3 Apps for Quick NY Resolutions — It’s Not Too Late to Start

by Jesse Lahey on January 10, 2017

Starting a new year is a great time to start healthy new habits, quit unhealthy ones, or just try something new that may improve your life’s satisfaction or effectiveness.

But it’s already more than a week into the new year. Many of us have already tried and failed on our resolutions. For many others, the holidays came and went, and life is happening so fast that we didn’t get a chance to reflect and consider what next steps could help us achieve the life we truly want.

Fortunately, there’s an app for that … somewhere. In an app store near you, there’s an app that’s a near-perfect fit for you to make that next step easier and quicker to jump start, make it more fun, and help you stick with it.

My overarching resolution for this year is to live more fully in the present moment, appreciating and maximizing whatever I am doing at the time, fully connecting with (and enjoying) the people I’m with, fully focusing on (and enjoying) the work I’m doing — rather than multitasking or getting distracted by thoughts about the past or future.

Obviously, that’s a lofty, abstract goal. I broke that resolution down into some concrete steps, including three practices that I had tried (and failed) multiples times in past years: meditation, journaling, and the Pomodoro Technique for work focus.

Just seeing those three terms makes me wince from the memories of tediousness, boredom, and ultimately failure of trying to make these a habit in the past. But this time, I’ve now successfully practiced them for 16 days in a row (I got a head start on the new year) — about five times farther than I’ve ever gotten for any of these three practices.

None of these practices requires an app, but for me, it was key. Using these apps makes it easier, quicker, and more fun:

  • Headspace or Calm (free, with option for paid subscription, iOS or Android): Both of these apps lead you through a guided meditation, to help you train your mind to stay focused on your priorities and the present moment rather than getting distracted. I signed up for the free trials, and I like both. I’ve heard that some people simply go back and forth using the free versions, 10 days using Headspace and seven days using Calm. I find that I like the Headspace narrator’s voice and style a little better, and so I’m planning to try the paid version. I’m excited to notice that where I previously found it extremely hard to do five minutes of meditation without becoming bored or completely distracted, I can now do 10 minutes pretty easily.
  • 5 Minute Journal ($4.99 iOS or $22.95 paper): This journal is not a record of everything you do, but rather a way to process thoughts and events, reflect on them, and choose how to respond. It helps me live with gratitude and intention. In the past for me, journaling took a lot of time and was boring, and so I quickly found that I didn’t have time for it. This inexpensive app makes it fun and quick to reflect on the past day and focus the next day on what’s most important for me. It is now a joy to carve out 5 minutes every day for this.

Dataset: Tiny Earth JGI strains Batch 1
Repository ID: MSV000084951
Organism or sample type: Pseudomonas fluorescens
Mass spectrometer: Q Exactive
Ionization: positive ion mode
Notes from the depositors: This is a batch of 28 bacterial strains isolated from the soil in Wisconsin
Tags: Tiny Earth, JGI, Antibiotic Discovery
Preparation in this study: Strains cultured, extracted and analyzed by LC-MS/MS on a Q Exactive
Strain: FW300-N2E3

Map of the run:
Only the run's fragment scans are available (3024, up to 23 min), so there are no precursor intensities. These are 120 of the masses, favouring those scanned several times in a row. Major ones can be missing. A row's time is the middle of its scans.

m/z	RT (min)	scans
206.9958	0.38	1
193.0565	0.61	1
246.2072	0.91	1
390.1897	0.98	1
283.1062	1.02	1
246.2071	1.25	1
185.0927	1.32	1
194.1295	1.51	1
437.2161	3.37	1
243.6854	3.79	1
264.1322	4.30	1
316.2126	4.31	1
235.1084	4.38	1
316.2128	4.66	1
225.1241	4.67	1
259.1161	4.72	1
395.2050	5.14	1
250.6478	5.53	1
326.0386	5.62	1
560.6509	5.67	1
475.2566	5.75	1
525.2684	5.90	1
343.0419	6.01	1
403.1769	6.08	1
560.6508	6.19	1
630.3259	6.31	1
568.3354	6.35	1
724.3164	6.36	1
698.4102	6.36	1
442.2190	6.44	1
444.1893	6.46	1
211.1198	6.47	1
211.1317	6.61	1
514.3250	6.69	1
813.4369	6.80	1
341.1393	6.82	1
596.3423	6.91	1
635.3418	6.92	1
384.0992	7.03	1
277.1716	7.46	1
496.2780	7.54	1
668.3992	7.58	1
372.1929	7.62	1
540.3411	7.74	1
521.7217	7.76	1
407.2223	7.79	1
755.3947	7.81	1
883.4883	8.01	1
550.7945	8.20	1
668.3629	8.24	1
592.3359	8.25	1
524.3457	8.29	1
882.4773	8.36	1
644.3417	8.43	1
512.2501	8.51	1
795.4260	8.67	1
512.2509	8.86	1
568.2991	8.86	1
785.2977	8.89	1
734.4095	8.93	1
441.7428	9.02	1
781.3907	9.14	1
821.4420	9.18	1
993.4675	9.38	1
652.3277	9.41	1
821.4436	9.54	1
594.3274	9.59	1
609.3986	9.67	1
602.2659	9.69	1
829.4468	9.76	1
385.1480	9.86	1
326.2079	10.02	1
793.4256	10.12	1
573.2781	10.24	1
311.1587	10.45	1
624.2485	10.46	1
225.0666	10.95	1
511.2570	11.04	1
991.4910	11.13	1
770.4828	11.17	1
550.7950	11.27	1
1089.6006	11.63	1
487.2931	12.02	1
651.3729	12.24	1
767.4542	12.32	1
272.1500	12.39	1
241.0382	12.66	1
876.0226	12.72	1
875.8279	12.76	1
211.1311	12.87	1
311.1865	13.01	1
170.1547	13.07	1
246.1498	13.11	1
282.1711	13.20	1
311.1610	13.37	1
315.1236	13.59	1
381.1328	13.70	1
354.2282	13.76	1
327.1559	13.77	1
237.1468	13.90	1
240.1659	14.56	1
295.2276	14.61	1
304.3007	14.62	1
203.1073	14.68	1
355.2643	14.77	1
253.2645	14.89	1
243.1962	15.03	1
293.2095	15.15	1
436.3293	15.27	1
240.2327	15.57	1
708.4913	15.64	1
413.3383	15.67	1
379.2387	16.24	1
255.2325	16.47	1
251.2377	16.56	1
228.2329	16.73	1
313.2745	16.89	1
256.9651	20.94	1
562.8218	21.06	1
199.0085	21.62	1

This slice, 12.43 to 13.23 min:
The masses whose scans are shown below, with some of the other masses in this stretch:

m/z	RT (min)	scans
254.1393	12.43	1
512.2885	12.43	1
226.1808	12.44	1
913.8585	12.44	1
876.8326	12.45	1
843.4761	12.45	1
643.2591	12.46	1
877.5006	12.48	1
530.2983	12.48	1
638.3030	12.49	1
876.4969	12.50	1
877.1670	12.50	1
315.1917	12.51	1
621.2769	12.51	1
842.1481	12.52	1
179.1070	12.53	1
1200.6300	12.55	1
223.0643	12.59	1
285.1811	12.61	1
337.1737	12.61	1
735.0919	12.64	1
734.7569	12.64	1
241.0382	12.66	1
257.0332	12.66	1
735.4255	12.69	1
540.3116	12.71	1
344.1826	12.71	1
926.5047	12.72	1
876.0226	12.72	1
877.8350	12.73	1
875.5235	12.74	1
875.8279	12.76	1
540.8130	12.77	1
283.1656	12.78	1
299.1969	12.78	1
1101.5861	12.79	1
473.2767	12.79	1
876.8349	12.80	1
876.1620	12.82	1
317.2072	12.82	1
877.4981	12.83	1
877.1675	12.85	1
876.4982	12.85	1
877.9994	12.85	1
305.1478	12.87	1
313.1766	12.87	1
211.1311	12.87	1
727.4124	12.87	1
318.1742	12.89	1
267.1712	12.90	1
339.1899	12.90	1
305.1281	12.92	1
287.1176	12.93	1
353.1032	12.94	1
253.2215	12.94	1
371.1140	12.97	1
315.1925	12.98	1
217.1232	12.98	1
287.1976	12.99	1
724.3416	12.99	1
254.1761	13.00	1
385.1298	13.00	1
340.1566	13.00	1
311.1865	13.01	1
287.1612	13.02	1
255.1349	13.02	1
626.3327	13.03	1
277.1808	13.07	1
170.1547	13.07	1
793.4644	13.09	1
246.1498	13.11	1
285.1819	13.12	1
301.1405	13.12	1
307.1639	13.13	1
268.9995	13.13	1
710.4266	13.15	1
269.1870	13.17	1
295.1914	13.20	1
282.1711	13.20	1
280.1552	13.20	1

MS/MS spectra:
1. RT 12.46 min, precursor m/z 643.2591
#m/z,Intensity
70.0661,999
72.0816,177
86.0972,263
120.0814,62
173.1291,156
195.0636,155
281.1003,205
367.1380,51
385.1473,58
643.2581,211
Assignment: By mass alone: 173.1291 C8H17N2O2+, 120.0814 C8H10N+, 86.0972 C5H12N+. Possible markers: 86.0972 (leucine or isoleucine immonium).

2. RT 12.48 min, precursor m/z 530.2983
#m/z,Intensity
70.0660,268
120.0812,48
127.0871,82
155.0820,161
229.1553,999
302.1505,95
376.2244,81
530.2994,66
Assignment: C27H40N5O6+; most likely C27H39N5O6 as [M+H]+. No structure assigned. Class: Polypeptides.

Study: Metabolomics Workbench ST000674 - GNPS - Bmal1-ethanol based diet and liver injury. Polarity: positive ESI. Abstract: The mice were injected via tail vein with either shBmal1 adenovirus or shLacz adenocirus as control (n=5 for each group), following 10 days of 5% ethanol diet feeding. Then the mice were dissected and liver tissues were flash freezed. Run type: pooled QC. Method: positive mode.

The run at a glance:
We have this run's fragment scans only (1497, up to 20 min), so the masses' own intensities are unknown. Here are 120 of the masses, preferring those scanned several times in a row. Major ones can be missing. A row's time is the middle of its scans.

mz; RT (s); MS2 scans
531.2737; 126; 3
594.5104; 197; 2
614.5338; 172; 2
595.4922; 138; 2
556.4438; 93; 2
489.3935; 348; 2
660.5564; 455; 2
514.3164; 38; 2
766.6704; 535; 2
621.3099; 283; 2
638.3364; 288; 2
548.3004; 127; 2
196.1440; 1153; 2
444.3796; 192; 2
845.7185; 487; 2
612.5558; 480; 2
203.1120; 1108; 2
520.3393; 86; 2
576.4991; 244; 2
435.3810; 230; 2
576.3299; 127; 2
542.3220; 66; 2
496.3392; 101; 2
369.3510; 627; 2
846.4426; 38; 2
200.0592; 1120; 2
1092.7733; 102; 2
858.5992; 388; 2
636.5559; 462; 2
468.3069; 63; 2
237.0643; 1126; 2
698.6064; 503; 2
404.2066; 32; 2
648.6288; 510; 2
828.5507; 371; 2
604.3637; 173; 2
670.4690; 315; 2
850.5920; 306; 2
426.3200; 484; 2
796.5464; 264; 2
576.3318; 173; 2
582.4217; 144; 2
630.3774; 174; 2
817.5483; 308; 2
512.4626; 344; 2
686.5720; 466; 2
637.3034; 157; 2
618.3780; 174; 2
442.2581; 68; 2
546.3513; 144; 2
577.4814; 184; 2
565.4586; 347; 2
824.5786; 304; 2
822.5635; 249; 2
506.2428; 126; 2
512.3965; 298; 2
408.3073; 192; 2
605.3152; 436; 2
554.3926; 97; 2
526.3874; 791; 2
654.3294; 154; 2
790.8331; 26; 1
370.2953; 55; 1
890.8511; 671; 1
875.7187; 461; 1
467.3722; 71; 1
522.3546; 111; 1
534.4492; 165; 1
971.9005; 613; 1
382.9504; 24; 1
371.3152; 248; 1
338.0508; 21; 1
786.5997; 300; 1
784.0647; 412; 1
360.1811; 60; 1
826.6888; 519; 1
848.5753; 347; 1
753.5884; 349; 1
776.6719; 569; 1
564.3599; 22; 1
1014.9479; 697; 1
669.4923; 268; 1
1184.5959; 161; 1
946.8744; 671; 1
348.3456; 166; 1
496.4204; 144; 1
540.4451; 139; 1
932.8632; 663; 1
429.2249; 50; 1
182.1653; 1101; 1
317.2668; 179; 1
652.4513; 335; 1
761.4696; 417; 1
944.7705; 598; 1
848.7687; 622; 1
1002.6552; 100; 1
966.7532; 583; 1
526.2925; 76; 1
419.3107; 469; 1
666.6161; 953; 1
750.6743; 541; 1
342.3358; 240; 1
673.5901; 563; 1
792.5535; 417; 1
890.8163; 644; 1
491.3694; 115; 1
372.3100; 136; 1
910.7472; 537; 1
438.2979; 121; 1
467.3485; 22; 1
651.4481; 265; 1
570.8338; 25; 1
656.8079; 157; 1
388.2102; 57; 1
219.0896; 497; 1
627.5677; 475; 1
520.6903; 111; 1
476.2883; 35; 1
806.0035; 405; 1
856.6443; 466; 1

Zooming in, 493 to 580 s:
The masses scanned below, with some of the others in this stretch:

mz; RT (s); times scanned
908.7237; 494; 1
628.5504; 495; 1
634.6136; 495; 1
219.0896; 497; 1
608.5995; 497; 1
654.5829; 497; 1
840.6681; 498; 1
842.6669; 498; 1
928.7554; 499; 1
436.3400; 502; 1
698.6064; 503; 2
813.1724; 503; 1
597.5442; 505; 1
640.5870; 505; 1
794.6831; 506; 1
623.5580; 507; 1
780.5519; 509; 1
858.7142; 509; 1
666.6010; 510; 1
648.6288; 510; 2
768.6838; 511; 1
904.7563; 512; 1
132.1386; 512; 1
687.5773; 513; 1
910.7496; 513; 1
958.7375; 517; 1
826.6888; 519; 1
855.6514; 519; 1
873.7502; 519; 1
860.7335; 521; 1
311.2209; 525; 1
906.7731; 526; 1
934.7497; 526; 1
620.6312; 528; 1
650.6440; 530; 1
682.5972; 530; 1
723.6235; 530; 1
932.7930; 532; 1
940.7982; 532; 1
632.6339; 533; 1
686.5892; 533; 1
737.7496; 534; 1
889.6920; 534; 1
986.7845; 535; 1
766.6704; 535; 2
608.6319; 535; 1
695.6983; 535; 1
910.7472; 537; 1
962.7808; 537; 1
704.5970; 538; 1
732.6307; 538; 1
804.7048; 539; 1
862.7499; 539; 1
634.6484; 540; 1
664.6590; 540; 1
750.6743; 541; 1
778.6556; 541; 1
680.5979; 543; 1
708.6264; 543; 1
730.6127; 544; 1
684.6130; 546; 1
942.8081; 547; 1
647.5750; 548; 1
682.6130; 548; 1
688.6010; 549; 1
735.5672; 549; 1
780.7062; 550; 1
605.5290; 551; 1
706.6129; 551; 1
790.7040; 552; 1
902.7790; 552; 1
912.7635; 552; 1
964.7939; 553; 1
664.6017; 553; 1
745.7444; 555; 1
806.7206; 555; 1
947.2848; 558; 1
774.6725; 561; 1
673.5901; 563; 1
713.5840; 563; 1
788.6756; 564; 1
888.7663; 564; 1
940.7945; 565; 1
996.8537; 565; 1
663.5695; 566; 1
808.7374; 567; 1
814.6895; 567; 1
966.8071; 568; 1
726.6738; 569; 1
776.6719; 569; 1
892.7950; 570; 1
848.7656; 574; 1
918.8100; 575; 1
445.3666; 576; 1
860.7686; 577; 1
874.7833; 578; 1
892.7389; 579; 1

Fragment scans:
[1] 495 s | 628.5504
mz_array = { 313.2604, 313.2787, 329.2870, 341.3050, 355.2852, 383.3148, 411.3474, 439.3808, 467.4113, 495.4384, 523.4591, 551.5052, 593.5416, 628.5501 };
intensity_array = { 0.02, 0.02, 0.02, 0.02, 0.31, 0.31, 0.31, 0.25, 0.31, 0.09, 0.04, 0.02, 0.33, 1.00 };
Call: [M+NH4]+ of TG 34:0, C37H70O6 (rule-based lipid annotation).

• FocusList ($4.99, iOS or Android): This is helping me be more focused and efficient in my work, by using the Pomodoro Technique. I haven’t yet decided that Pomodoro is the best technique for me, but I’ve decided to give it a long-term experiment, and so far it seems to be a major improvement. There are a ton of apps and websites that support Pomodoro; I like that this one is both light and flexible, and the integration with Apple Watch is helpful. Basically, it helps me focus on a single task for a defined duration (default is 25 minutes), followed by a five-minute break, after which I choose what to work on next. Then you repeat the cycle. The short length creates a bit of urgency so I work harder to stay focused and efficient, and it helps me stop procrastinating for unpleasant tasks. (I can do anything for 25 minutes.)

    A surprising benefit of Pomodoro is that it’s helping me better estimate how long tasks will take and how many tasks I can realistically expect to squeeze into one day — and so I am being more careful to prioritize my tasks. As a result, it is helping me feel better at the end of each day, because I am getting done the predefined things that were most important to me.

    Also, the five-minute break helps me keep perspective. Although I’m often tempted to skip the break if the task is not yet finished, I’m finding that the break is critical. For example, recently I ended a 25-minute session and didn’t quite finish everything I’d planned to do for a particular task; but during the break, I came to the realization that the task really WAS done — it was definitely good enough to meet the need, and any additional work wouldn’t add enough value to justify the time. Bam! I just saved myself at least 30 minutes, and I was able to move on to my next priority.

I’ve found that all three of these take some practice before they start to feel less clumsy, less like learning to ride a bike (and falling repeatedly), and more like they’re actually taking me where I want to go and letting me enjoy the ride along the way. They say 21 days is the foundation for a new habit, but I’ve already reached the point where I’m looking forward to jumping into them each new morning.

How about you? Have you found any apps that have made it easier to start or stick with a resolution? If you need other ideas, check out Tools of Titans by Tim Ferriss; this is where I learned about Headspace, Calm, and 5 Minute Journal.

Jesse Lahey, SPHR, is the host of the podcasts Engaging Leader and Workforce Health Engagement, and he is CEO (chief engagement officer) of Aspendale Communications. Connect with him on Twitter, Facebook, or LinkedIn. If you know anyone who would benefit from this information, please share it!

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